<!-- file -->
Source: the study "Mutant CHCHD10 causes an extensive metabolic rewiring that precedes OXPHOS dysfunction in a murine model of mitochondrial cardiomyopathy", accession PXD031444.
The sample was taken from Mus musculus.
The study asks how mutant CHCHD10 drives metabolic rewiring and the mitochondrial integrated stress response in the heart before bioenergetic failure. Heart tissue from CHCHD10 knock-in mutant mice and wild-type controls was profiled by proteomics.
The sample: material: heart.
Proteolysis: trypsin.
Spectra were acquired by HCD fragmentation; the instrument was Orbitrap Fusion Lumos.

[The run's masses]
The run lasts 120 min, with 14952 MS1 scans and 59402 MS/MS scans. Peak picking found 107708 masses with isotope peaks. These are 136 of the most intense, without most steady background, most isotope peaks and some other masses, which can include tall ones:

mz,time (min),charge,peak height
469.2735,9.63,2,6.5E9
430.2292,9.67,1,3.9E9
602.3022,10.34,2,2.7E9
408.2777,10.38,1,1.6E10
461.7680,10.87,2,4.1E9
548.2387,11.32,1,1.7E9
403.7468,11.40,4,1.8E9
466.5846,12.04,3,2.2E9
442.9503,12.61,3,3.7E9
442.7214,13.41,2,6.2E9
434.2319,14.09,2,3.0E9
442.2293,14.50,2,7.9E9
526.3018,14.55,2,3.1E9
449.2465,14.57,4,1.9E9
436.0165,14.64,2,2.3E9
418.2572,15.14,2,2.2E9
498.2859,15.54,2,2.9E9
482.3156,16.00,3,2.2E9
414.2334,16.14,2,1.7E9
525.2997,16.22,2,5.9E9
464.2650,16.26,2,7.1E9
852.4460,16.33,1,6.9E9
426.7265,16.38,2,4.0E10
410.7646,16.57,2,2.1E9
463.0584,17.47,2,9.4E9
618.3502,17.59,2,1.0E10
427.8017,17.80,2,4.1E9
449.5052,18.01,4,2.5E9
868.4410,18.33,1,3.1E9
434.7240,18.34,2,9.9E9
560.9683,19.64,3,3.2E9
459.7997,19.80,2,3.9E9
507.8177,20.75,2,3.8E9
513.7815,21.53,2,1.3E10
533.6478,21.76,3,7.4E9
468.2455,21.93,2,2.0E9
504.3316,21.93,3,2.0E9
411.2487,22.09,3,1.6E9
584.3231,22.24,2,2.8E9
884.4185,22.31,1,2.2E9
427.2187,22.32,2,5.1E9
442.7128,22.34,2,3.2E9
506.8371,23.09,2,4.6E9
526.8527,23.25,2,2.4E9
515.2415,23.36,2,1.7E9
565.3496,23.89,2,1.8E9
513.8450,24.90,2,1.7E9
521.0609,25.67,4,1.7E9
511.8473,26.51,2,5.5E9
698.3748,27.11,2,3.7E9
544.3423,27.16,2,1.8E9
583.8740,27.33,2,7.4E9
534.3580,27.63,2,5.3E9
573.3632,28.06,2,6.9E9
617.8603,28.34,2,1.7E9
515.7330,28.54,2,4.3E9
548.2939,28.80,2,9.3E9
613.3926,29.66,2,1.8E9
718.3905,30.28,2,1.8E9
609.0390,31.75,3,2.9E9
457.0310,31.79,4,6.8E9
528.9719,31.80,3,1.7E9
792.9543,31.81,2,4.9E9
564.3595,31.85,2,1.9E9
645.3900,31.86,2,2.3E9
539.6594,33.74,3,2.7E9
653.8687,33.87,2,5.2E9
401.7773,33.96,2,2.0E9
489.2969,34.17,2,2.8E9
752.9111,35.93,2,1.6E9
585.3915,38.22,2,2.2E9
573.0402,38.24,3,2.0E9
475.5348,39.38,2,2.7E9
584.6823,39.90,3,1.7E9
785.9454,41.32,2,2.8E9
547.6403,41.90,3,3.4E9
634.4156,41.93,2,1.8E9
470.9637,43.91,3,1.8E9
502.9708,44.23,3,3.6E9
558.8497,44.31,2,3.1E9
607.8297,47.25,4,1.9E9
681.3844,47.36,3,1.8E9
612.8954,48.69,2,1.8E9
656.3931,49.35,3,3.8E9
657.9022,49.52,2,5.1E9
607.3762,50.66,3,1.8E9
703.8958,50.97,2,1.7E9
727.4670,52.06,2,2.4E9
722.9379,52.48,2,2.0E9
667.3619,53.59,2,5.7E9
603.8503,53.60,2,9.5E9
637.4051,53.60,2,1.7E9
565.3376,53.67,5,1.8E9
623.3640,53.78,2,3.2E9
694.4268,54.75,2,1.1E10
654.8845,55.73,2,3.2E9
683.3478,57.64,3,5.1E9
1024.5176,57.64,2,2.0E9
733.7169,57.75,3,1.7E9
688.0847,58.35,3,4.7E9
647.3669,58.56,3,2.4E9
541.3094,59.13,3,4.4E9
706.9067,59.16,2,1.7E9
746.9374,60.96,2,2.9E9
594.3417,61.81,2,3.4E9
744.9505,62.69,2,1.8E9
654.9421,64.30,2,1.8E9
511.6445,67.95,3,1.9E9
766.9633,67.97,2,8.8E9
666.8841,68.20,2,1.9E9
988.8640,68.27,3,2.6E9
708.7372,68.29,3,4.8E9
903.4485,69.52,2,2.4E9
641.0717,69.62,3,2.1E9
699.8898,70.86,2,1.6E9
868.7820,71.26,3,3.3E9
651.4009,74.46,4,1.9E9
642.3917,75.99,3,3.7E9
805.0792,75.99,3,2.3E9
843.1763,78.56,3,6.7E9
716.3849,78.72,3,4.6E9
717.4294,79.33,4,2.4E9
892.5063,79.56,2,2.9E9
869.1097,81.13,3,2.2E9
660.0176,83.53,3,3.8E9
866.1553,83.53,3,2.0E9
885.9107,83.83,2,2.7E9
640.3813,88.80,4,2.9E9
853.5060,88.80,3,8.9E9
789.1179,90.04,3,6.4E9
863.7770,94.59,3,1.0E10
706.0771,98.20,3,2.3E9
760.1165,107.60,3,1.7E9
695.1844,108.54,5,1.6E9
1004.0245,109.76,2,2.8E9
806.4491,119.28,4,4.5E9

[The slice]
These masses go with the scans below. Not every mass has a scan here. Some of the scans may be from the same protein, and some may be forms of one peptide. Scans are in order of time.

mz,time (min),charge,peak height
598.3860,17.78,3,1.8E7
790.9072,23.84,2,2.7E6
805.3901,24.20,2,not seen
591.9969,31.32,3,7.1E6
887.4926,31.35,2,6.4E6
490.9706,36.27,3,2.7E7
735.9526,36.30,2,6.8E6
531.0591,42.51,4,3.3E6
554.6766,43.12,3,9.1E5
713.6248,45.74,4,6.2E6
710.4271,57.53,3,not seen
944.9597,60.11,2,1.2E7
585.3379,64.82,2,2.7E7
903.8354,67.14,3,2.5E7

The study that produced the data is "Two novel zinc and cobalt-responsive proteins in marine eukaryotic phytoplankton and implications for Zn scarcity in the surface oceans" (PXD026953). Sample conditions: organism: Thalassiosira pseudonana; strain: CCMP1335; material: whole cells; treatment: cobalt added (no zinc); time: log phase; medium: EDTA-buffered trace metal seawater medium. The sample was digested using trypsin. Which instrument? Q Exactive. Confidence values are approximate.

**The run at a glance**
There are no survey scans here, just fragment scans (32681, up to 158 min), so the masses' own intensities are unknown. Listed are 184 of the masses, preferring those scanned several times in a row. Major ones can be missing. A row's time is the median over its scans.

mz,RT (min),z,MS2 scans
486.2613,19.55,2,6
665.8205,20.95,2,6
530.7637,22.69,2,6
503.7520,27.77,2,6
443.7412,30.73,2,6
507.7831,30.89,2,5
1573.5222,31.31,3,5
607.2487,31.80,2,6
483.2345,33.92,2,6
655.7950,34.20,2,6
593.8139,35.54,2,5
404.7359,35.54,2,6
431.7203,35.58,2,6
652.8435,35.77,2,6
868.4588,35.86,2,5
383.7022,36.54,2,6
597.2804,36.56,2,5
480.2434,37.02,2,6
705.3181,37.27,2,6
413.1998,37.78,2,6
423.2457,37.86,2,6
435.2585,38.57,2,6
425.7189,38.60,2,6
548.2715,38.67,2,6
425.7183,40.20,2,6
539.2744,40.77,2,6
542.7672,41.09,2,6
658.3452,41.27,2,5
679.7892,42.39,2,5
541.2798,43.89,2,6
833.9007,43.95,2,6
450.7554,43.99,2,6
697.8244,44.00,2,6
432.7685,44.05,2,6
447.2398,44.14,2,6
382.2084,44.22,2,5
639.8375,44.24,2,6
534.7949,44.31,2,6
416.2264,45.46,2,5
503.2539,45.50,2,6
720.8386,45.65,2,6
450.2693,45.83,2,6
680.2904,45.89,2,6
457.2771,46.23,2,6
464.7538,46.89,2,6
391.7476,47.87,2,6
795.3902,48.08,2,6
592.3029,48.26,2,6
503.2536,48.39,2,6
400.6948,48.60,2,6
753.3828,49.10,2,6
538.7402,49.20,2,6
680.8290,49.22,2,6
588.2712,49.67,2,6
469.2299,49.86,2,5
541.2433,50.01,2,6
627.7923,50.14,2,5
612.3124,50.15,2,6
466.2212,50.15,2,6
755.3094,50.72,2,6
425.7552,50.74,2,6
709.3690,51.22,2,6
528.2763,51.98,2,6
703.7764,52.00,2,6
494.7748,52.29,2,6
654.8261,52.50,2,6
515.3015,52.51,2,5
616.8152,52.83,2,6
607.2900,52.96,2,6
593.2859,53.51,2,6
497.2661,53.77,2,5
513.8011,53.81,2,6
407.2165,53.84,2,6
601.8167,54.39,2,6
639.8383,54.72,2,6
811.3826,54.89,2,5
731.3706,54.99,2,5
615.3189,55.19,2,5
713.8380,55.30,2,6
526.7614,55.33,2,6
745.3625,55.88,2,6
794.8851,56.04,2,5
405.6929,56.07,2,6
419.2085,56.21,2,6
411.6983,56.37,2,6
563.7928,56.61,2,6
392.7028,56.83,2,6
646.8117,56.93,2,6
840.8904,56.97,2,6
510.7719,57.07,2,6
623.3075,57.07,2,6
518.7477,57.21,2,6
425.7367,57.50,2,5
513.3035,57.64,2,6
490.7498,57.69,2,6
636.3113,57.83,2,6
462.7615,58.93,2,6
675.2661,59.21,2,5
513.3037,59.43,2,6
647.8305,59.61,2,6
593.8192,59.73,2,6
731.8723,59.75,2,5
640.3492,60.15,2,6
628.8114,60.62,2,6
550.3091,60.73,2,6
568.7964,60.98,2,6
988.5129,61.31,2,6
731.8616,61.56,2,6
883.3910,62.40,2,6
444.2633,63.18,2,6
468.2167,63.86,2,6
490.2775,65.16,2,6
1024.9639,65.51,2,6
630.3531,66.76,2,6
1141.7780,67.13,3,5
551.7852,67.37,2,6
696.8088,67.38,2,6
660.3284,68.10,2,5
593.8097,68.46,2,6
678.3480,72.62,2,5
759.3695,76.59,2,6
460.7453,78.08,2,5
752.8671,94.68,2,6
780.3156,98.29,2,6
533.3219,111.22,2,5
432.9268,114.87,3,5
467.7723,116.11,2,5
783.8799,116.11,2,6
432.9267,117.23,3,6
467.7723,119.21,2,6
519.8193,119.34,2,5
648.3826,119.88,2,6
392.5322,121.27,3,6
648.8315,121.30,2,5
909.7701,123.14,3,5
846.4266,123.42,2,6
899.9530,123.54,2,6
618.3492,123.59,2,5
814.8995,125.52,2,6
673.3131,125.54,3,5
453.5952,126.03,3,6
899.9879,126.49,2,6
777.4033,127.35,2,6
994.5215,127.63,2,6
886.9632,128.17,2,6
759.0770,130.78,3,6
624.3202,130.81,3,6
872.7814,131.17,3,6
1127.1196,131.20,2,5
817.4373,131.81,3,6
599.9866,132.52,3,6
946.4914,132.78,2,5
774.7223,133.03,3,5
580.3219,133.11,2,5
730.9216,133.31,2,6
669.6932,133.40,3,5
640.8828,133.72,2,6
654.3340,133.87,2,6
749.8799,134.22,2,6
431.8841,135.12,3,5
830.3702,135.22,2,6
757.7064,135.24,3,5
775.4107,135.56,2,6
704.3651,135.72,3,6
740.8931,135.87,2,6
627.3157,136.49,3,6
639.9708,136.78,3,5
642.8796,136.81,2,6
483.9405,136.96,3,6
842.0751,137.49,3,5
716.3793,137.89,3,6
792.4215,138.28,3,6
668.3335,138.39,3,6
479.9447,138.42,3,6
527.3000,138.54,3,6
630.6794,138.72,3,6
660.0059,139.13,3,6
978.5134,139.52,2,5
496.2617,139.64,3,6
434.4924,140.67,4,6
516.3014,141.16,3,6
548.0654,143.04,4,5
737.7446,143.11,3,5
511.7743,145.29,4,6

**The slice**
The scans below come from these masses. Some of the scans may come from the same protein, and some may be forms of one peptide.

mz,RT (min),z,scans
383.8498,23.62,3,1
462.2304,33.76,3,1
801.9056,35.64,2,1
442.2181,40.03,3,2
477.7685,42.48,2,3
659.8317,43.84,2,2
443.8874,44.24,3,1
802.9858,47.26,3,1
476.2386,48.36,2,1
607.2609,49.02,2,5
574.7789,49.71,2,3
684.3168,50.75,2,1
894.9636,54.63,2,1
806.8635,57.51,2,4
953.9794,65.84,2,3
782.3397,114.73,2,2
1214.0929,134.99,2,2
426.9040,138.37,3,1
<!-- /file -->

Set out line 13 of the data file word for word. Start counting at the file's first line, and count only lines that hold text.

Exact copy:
408.2777,10.38,1,1.6E10